I’ll try to keep this short, as I know how busy you are keeping on top of your course raters and the Cal Sci team, but I hope you’ll give me a little leeway as I am unquestionably the person who has read the most words written by you in the last 10 days in the entire world, if you follow that. (Explanation follows, below.)
I am a golf architecture nut, and I’m a bit obsessed with links courses — specifically links courses set in stunning duneland, specifically in Ireland, specifically Carne*.
* I should probably point out here that I’ve never been to Ireland, let alone played Carne, nor have I ever actually played an authentic links course, having lived my whole life in Colorado, California, Ohio, Texas, and Illinois.
For almost fifteen years now, I’ve been planning my trip to the Home of Gowf, but with the vagaries of employment and child-raising and what have you, it keeps getting pushed back. It’s a moving target, but we’re thinking sometime in the next 3-7 years. (I’m 43 now, and it’s going to happen before I’m 50 or, god help me . . .!)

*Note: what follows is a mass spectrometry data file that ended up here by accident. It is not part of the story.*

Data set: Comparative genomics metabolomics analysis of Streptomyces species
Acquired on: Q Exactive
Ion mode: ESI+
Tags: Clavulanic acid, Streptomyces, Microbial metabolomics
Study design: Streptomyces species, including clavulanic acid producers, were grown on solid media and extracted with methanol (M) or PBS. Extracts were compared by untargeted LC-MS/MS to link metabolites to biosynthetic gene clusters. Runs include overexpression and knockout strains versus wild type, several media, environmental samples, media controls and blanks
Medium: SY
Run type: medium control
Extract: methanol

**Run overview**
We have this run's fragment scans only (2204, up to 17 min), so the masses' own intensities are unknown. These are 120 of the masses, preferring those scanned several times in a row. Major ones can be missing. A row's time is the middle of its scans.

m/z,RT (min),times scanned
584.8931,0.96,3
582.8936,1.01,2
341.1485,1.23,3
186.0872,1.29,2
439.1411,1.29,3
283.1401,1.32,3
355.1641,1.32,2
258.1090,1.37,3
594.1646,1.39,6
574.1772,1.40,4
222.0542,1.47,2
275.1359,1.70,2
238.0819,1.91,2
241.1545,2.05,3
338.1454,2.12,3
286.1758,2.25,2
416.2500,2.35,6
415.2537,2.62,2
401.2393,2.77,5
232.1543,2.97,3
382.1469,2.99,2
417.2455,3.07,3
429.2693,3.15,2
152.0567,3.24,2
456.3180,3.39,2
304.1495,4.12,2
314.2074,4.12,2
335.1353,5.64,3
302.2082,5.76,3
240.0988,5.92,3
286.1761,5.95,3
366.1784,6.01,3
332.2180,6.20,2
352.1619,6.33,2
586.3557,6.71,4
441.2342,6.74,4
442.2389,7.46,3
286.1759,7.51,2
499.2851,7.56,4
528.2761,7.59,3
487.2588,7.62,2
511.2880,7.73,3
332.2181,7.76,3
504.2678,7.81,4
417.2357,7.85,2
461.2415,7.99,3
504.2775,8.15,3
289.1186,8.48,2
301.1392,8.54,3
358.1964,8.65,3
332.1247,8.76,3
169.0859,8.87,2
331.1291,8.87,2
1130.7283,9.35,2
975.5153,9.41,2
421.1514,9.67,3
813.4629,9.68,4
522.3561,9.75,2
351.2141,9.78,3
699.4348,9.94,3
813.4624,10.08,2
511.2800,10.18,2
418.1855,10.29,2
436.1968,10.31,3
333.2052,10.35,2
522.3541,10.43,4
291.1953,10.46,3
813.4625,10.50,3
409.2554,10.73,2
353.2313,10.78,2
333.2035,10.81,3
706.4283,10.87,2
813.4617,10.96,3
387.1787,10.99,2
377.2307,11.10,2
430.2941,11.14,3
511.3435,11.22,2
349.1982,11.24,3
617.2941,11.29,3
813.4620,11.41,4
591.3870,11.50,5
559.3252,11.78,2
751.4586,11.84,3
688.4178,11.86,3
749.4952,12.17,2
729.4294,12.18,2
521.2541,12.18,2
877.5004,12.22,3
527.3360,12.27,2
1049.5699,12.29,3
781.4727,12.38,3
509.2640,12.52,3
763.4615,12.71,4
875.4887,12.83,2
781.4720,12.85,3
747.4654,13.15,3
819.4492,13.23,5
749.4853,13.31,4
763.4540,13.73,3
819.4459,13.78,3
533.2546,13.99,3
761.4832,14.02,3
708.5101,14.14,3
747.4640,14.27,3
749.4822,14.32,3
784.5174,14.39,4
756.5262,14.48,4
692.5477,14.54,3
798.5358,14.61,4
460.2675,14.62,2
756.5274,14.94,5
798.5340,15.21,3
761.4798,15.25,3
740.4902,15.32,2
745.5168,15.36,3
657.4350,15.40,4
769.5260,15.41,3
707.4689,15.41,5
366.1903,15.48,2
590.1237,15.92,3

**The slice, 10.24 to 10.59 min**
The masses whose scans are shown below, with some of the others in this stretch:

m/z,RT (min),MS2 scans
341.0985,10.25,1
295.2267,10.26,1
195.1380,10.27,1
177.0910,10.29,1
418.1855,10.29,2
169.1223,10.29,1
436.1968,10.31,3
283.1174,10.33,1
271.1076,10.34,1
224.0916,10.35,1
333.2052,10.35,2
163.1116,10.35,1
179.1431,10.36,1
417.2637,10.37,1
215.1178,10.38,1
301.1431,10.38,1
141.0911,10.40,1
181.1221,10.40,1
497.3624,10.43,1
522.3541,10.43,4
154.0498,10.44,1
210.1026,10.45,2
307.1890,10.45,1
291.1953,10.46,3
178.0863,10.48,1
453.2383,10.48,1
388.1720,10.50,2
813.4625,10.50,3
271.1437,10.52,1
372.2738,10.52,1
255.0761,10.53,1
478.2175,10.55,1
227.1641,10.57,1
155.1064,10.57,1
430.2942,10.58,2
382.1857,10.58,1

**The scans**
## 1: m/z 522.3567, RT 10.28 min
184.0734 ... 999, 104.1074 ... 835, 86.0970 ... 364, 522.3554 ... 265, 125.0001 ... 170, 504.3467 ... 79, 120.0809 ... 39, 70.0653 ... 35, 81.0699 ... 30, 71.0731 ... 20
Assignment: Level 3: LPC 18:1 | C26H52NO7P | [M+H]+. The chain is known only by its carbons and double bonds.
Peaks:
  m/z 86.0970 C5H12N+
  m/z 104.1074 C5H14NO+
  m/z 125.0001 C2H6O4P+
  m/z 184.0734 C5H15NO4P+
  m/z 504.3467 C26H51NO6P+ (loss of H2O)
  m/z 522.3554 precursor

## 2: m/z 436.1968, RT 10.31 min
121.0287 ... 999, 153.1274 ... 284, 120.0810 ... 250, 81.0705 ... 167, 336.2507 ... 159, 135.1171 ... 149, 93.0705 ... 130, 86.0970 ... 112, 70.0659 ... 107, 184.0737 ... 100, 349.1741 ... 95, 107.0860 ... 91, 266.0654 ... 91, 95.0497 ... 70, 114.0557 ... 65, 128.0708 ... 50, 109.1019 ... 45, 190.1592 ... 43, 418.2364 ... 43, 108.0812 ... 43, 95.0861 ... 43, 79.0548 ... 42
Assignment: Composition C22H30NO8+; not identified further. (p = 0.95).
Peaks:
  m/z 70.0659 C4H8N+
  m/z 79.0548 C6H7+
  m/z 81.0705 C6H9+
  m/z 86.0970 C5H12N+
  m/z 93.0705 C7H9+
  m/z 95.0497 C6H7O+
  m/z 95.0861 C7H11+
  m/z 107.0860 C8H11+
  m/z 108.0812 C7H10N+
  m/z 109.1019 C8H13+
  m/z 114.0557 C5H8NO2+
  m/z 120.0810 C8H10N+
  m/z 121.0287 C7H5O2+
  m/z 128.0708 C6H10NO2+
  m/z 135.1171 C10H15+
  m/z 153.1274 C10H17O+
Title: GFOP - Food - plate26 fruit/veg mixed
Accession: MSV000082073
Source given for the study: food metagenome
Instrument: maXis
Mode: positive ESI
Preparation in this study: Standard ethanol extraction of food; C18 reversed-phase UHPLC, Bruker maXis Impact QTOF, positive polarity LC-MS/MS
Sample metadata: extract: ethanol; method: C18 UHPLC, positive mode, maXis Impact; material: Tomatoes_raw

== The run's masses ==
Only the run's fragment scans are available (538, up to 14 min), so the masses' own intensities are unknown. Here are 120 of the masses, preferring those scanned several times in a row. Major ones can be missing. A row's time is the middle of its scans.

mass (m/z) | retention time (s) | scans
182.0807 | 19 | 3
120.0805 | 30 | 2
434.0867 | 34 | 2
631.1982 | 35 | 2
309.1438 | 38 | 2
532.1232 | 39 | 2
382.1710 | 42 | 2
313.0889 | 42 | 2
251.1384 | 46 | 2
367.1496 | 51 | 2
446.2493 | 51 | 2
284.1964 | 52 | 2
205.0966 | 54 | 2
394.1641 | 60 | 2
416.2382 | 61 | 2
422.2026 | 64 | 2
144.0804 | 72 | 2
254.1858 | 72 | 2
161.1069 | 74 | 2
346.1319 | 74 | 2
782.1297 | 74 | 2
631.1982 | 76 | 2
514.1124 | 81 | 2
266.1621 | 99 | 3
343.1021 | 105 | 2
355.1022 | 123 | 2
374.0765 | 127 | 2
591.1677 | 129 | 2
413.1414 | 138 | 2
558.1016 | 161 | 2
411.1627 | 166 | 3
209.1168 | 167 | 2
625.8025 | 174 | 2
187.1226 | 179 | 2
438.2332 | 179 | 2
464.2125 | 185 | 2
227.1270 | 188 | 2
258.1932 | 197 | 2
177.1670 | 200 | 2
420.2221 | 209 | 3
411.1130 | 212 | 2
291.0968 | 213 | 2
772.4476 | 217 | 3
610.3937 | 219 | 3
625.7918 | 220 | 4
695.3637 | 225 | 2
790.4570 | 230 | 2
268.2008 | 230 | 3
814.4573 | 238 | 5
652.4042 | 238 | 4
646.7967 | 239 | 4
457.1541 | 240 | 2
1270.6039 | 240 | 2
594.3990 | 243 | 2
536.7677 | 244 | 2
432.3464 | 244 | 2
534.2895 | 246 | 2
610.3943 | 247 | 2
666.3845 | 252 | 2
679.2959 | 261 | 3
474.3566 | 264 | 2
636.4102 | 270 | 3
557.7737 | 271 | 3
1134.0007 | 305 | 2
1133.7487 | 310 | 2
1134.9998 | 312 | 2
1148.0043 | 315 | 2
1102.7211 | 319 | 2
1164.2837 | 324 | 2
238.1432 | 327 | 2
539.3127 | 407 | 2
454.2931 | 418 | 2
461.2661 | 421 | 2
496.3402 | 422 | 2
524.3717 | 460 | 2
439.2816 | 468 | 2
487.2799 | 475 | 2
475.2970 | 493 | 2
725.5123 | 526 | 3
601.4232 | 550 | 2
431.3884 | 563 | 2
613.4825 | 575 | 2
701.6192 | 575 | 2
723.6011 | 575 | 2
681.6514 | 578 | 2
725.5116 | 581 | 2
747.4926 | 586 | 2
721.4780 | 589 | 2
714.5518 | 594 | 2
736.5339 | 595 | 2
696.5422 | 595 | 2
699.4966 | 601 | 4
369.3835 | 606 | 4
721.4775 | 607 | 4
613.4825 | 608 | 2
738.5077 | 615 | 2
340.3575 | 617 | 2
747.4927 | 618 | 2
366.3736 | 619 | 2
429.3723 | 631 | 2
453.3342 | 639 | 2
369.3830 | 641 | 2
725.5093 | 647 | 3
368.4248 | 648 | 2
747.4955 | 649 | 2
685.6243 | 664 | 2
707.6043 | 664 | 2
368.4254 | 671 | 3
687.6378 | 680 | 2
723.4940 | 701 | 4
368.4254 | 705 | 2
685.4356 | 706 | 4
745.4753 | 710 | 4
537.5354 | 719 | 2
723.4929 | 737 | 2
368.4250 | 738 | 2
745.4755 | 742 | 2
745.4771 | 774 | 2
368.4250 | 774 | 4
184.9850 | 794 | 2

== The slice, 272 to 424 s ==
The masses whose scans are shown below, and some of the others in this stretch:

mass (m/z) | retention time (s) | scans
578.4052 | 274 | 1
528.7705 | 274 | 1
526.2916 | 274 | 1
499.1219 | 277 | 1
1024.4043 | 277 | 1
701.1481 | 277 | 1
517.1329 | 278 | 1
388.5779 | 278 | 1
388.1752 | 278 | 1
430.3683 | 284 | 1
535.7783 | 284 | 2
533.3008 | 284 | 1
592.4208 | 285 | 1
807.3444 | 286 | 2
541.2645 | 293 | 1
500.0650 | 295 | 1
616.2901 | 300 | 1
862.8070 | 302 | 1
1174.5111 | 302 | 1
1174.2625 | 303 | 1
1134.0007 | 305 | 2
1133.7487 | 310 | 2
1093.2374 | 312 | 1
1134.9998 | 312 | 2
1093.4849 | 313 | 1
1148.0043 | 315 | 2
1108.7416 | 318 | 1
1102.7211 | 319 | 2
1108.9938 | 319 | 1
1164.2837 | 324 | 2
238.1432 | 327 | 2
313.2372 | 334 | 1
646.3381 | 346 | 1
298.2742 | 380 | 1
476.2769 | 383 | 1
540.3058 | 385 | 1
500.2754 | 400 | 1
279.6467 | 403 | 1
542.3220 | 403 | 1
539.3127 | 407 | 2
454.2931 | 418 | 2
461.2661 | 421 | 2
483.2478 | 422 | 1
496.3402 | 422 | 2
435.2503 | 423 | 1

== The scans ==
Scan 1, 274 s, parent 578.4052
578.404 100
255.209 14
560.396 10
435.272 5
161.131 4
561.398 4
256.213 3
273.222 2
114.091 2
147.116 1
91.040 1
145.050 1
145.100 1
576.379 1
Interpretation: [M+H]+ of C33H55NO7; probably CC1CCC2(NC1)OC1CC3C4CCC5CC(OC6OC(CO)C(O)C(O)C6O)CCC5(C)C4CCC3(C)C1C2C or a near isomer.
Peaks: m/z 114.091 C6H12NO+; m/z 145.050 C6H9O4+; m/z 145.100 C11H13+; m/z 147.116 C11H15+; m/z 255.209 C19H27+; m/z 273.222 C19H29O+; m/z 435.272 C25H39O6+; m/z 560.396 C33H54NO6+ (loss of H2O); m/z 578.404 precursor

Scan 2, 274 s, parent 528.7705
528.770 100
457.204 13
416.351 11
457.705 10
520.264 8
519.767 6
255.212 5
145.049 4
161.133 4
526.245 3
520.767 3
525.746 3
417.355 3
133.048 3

The upside of having an extended planning period is that I do have a wingback chair and a pipe and a shelf full of some of the best golf writing ever. And a subscription to Golf Course Architecture (UK).
My dream trip has morphed from the traditional, predictable St Andrews and Carnoustie and Troon to more off-the-beaten-path Scottish courses like Machrihanish* and Crail, to what seem to be more . . . authentic links courses in Ireland, along with the real spectacular courses of northwest Ireland.
* This may have been influenced by To the Linksland, more about which later
I’m of Irish descent, although for whatever reason, I’m not that interested in tracing my roots to the Old Country. Maybe that will come as I spend more (or, you know, some) time there.
My readings have brought me, time and again, to Eddie Hackett, that patron saint of Irish golf. But for someone who has had such an incredible influence on golf in the Emerald Isle, there is shockingly little to find on the man himself. (I confess, the appallingly weak Wikipedia article you’ll find on him is my work. I know it is embarrassingly anemic, but it’s just a start on a bigger project of mine.)